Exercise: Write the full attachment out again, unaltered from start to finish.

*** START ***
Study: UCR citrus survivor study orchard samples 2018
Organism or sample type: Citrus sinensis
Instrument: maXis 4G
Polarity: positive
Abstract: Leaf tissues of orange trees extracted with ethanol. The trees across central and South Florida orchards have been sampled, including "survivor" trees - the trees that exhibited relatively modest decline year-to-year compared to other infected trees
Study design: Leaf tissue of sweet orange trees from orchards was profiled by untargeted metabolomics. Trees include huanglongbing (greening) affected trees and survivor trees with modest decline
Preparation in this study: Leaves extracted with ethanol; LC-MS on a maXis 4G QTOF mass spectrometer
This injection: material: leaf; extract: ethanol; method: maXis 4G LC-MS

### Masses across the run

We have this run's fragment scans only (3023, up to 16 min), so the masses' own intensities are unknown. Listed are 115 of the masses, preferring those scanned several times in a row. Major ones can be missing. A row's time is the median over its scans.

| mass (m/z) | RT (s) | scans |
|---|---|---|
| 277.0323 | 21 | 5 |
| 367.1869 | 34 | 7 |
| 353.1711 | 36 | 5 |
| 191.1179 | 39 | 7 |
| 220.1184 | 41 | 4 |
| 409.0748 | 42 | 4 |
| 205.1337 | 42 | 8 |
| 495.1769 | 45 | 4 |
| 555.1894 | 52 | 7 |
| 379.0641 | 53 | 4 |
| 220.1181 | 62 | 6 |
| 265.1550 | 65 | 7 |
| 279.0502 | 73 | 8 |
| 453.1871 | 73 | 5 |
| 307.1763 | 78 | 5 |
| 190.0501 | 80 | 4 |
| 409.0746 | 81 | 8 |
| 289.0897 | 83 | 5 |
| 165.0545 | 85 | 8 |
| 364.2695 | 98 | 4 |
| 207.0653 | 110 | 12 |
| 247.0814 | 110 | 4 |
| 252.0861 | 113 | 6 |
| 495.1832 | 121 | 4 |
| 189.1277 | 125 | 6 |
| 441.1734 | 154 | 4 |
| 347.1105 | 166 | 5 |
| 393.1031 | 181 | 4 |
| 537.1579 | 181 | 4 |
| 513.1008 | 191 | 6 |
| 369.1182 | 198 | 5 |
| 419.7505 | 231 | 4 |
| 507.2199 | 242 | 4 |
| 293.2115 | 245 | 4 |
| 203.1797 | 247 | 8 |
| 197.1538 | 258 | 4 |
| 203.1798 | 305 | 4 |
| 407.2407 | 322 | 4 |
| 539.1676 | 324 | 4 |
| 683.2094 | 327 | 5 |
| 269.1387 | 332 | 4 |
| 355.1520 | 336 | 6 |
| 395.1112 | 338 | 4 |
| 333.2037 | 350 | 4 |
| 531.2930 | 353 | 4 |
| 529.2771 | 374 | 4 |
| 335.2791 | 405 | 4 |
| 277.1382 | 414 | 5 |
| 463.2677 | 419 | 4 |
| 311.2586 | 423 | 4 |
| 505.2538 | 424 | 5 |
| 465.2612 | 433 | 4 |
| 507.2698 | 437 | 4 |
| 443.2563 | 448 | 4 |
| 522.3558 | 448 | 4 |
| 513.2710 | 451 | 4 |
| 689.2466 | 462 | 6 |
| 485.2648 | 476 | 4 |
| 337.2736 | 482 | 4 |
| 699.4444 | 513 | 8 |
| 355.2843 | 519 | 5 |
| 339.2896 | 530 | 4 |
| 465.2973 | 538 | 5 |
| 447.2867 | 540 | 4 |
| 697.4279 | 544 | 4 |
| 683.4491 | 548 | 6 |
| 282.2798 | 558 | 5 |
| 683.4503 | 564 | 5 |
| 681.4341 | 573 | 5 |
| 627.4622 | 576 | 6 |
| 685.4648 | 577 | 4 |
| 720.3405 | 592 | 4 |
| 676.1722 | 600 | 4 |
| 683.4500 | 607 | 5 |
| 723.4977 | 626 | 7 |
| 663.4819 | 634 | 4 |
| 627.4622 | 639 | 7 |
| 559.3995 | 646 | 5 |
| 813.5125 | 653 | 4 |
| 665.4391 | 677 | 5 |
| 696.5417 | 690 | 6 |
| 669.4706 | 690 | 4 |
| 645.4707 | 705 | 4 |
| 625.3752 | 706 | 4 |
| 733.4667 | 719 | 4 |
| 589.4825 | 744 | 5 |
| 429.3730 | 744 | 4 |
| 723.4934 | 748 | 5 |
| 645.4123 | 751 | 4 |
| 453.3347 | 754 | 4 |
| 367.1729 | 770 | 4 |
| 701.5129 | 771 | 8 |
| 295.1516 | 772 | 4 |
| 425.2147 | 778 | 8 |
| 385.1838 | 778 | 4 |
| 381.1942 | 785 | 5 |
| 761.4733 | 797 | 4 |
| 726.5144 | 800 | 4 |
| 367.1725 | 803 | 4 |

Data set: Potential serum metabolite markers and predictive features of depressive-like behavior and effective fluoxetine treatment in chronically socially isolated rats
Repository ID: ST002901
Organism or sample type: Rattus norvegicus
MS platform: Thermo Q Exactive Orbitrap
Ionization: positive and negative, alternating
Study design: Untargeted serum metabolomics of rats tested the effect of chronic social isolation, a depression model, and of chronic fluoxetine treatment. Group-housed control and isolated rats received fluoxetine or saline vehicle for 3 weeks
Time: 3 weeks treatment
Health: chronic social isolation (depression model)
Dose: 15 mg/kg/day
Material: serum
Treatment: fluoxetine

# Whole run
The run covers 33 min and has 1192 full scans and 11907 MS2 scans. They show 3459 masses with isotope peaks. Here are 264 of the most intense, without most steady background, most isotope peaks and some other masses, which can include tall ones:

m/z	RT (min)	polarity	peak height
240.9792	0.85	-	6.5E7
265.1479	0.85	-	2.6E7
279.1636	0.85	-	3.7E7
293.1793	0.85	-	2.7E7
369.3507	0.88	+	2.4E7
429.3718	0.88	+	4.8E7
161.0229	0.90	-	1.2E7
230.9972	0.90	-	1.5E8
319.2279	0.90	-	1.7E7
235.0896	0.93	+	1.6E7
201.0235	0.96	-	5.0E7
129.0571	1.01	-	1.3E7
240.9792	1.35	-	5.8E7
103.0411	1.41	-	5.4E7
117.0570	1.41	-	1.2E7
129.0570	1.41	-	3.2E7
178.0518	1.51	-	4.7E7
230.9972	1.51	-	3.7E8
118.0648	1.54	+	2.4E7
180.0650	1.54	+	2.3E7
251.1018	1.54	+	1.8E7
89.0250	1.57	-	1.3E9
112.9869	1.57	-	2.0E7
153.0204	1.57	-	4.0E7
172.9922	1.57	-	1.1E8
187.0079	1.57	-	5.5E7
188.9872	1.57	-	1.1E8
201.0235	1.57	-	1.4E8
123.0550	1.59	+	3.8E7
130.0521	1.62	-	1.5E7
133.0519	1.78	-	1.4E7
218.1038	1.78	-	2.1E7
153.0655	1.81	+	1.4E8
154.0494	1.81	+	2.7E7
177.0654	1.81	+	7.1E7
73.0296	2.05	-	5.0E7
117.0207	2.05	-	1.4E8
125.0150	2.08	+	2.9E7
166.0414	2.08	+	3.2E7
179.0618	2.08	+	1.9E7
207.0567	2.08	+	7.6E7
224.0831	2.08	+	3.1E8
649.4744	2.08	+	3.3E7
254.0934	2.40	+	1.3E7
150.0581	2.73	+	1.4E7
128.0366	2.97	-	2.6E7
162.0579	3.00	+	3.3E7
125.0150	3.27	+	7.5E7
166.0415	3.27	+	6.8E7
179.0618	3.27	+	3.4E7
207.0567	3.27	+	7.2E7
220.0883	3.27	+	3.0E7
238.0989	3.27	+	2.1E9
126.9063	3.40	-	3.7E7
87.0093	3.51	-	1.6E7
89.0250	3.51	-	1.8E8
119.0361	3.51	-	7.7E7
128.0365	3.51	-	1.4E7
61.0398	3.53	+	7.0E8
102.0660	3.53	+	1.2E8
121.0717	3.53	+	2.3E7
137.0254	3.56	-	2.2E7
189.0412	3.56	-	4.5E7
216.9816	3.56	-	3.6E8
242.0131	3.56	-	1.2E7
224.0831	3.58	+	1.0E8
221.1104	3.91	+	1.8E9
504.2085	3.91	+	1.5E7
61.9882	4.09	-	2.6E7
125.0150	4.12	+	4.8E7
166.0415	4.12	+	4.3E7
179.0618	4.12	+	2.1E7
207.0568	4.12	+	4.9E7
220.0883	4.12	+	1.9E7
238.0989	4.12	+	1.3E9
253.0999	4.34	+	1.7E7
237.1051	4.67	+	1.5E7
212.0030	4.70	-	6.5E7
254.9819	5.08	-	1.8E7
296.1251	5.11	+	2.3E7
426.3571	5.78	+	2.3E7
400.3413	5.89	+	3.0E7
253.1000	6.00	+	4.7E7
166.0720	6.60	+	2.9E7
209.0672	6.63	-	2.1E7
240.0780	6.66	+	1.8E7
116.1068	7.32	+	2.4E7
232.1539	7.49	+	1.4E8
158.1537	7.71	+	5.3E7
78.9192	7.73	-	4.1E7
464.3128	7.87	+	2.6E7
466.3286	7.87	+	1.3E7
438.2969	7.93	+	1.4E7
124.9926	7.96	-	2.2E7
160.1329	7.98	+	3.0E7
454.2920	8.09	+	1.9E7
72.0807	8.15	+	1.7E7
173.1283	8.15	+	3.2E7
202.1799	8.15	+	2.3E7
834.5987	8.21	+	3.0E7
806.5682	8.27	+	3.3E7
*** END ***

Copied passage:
Study: UCR citrus survivor study orchard samples 2018
Organism or sample type: Citrus sinensis
Instrument: maXis 4G
Polarity: positive
Abstract: Leaf tissues of orange trees extracted with ethanol. The trees across central and South Florida orchards have been sampled, including "survivor" trees - the trees that exhibited relatively modest decline year-to-year compared to other infected trees
Study design: Leaf tissue of sweet orange trees from orchards was profiled by untargeted metabolomics. Trees include huanglongbing (greening) affected trees and survivor trees with modest decline
Preparation in this study: Leaves extracted with ethanol; LC-MS on a maXis 4G QTOF mass spectrometer
This injection: material: leaf; extract: ethanol; method: maXis 4G LC-MS

### Masses across the run

We have this run's fragment scans only (3023, up to 16 min), so the masses' own intensities are unknown. Listed are 115 of the masses, preferring those scanned several times in a row. Major ones can be missing. A row's time is the median over its scans.

| mass (m/z) | RT (s) | scans |
|---|---|---|
| 277.0323 | 21 | 5 |
| 367.1869 | 34 | 7 |
| 353.1711 | 36 | 5 |
| 191.1179 | 39 | 7 |
| 220.1184 | 41 | 4 |
| 409.0748 | 42 | 4 |
| 205.1337 | 42 | 8 |
| 495.1769 | 45 | 4 |
| 555.1894 | 52 | 7 |
| 379.0641 | 53 | 4 |
| 220.1181 | 62 | 6 |
| 265.1550 | 65 | 7 |
| 279.0502 | 73 | 8 |
| 453.1871 | 73 | 5 |
| 307.1763 | 78 | 5 |
| 190.0501 | 80 | 4 |
| 409.0746 | 81 | 8 |
| 289.0897 | 83 | 5 |
| 165.0545 | 85 | 8 |
| 364.2695 | 98 | 4 |
| 207.0653 | 110 | 12 |
| 247.0814 | 110 | 4 |
| 252.0861 | 113 | 6 |
| 495.1832 | 121 | 4 |
| 189.1277 | 125 | 6 |
| 441.1734 | 154 | 4 |
| 347.1105 | 166 | 5 |
| 393.1031 | 181 | 4 |
| 537.1579 | 181 | 4 |
| 513.1008 | 191 | 6 |
| 369.1182 | 198 | 5 |
| 419.7505 | 231 | 4 |
| 507.2199 | 242 | 4 |
| 293.2115 | 245 | 4 |
| 203.1797 | 247 | 8 |
| 197.1538 | 258 | 4 |
| 203.1798 | 305 | 4 |
| 407.2407 | 322 | 4 |
| 539.1676 | 324 | 4 |
| 683.2094 | 327 | 5 |
| 269.1387 | 332 | 4 |
| 355.1520 | 336 | 6 |
| 395.1112 | 338 | 4 |
| 333.2037 | 350 | 4 |
| 531.2930 | 353 | 4 |
| 529.2771 | 374 | 4 |
| 335.2791 | 405 | 4 |
| 277.1382 | 414 | 5 |
| 463.2677 | 419 | 4 |
| 311.2586 | 423 | 4 |
| 505.2538 | 424 | 5 |
| 465.2612 | 433 | 4 |
| 507.2698 | 437 | 4 |
| 443.2563 | 448 | 4 |
| 522.3558 | 448 | 4 |
| 513.2710 | 451 | 4 |
| 689.2466 | 462 | 6 |
| 485.2648 | 476 | 4 |
| 337.2736 | 482 | 4 |
| 699.4444 | 513 | 8 |
| 355.2843 | 519 | 5 |
| 339.2896 | 530 | 4 |
| 465.2973 | 538 | 5 |
| 447.2867 | 540 | 4 |
| 697.4279 | 544 | 4 |
| 683.4491 | 548 | 6 |
| 282.2798 | 558 | 5 |
| 683.4503 | 564 | 5 |
| 681.4341 | 573 | 5 |
| 627.4622 | 576 | 6 |
| 685.4648 | 577 | 4 |
| 720.3405 | 592 | 4 |
| 676.1722 | 600 | 4 |
| 683.4500 | 607 | 5 |
| 723.4977 | 626 | 7 |
| 663.4819 | 634 | 4 |
| 627.4622 | 639 | 7 |
| 559.3995 | 646 | 5 |
| 813.5125 | 653 | 4 |
| 665.4391 | 677 | 5 |
| 696.5417 | 690 | 6 |
| 669.4706 | 690 | 4 |
| 645.4707 | 705 | 4 |
| 625.3752 | 706 | 4 |
| 733.4667 | 719 | 4 |
| 589.4825 | 744 | 5 |
| 429.3730 | 744 | 4 |
| 723.4934 | 748 | 5 |
| 645.4123 | 751 | 4 |
| 453.3347 | 754 | 4 |
| 367.1729 | 770 | 4 |
| 701.5129 | 771 | 8 |
| 295.1516 | 772 | 4 |
| 425.2147 | 778 | 8 |
| 385.1838 | 778 | 4 |
| 381.1942 | 785 | 5 |
| 761.4733 | 797 | 4 |
| 726.5144 | 800 | 4 |
| 367.1725 | 803 | 4 |

Data set: Potential serum metabolite markers and predictive features of depressive-like behavior and effective fluoxetine treatment in chronically socially isolated rats
Repository ID: ST002901
Organism or sample type: Rattus norvegicus
MS platform: Thermo Q Exactive Orbitrap
Ionization: positive and negative, alternating
Study design: Untargeted serum metabolomics of rats tested the effect of chronic social isolation, a depression model, and of chronic fluoxetine treatment. Group-housed control and isolated rats received fluoxetine or saline vehicle for 3 weeks
Time: 3 weeks treatment
Health: chronic social isolation (depression model)
Dose: 15 mg/kg/day
Material: serum
Treatment: fluoxetine

# Whole run
The run covers 33 min and has 1192 full scans and 11907 MS2 scans. They show 3459 masses with isotope peaks. Here are 264 of the most intense, without most steady background, most isotope peaks and some other masses, which can include tall ones:

m/z	RT (min)	polarity	peak height
240.9792	0.85	-	6.5E7
265.1479	0.85	-	2.6E7
279.1636	0.85	-	3.7E7
293.1793	0.85	-	2.7E7
369.3507	0.88	+	2.4E7
429.3718	0.88	+	4.8E7
161.0229	0.90	-	1.2E7
230.9972	0.90	-	1.5E8
319.2279	0.90	-	1.7E7
235.0896	0.93	+	1.6E7
201.0235	0.96	-	5.0E7
129.0571	1.01	-	1.3E7
240.9792	1.35	-	5.8E7
103.0411	1.41	-	5.4E7
117.0570	1.41	-	1.2E7
129.0570	1.41	-	3.2E7
178.0518	1.51	-	4.7E7
230.9972	1.51	-	3.7E8
118.0648	1.54	+	2.4E7
180.0650	1.54	+	2.3E7
251.1018	1.54	+	1.8E7
89.0250	1.57	-	1.3E9
112.9869	1.57	-	2.0E7
153.0204	1.57	-	4.0E7
172.9922	1.57	-	1.1E8
187.0079	1.57	-	5.5E7
188.9872	1.57	-	1.1E8
201.0235	1.57	-	1.4E8
123.0550	1.59	+	3.8E7
130.0521	1.62	-	1.5E7
133.0519	1.78	-	1.4E7
218.1038	1.78	-	2.1E7
153.0655	1.81	+	1.4E8
154.0494	1.81	+	2.7E7
177.0654	1.81	+	7.1E7
73.0296	2.05	-	5.0E7
117.0207	2.05	-	1.4E8
125.0150	2.08	+	2.9E7
166.0414	2.08	+	3.2E7
179.0618	2.08	+	1.9E7
207.0567	2.08	+	7.6E7
224.0831	2.08	+	3.1E8
649.4744	2.08	+	3.3E7
254.0934	2.40	+	1.3E7
150.0581	2.73	+	1.4E7
128.0366	2.97	-	2.6E7
162.0579	3.00	+	3.3E7
125.0150	3.27	+	7.5E7
166.0415	3.27	+	6.8E7
179.0618	3.27	+	3.4E7
207.0567	3.27	+	7.2E7
220.0883	3.27	+	3.0E7
238.0989	3.27	+	2.1E9
126.9063	3.40	-	3.7E7
87.0093	3.51	-	1.6E7
89.0250	3.51	-	1.8E8
119.0361	3.51	-	7.7E7
128.0365	3.51	-	1.4E7
61.0398	3.53	+	7.0E8
102.0660	3.53	+	1.2E8
121.0717	3.53	+	2.3E7
137.0254	3.56	-	2.2E7
189.0412	3.56	-	4.5E7
216.9816	3.56	-	3.6E8
242.0131	3.56	-	1.2E7
224.0831	3.58	+	1.0E8
221.1104	3.91	+	1.8E9
504.2085	3.91	+	1.5E7
61.9882	4.09	-	2.6E7
125.0150	4.12	+	4.8E7
166.0415	4.12	+	4.3E7
179.0618	4.12	+	2.1E7
207.0568	4.12	+	4.9E7
220.0883	4.12	+	1.9E7
238.0989	4.12	+	1.3E9
253.0999	4.34	+	1.7E7
237.1051	4.67	+	1.5E7
212.0030	4.70	-	6.5E7
254.9819	5.08	-	1.8E7
296.1251	5.11	+	2.3E7
426.3571	5.78	+	2.3E7
400.3413	5.89	+	3.0E7
253.1000	6.00	+	4.7E7
166.0720	6.60	+	2.9E7
209.0672	6.63	-	2.1E7
240.0780	6.66	+	1.8E7
116.1068	7.32	+	2.4E7
232.1539	7.49	+	1.4E8
158.1537	7.71	+	5.3E7
78.9192	7.73	-	4.1E7
464.3128	7.87	+	2.6E7
466.3286	7.87	+	1.3E7
438.2969	7.93	+	1.4E7
124.9926	7.96	-	2.2E7
160.1329	7.98	+	3.0E7
454.2920	8.09	+	1.9E7
72.0807	8.15	+	1.7E7
173.1283	8.15	+	3.2E7
202.1799	8.15	+	2.3E7
834.5987	8.21	+	3.0E7
806.5682	8.27	+	3.3E7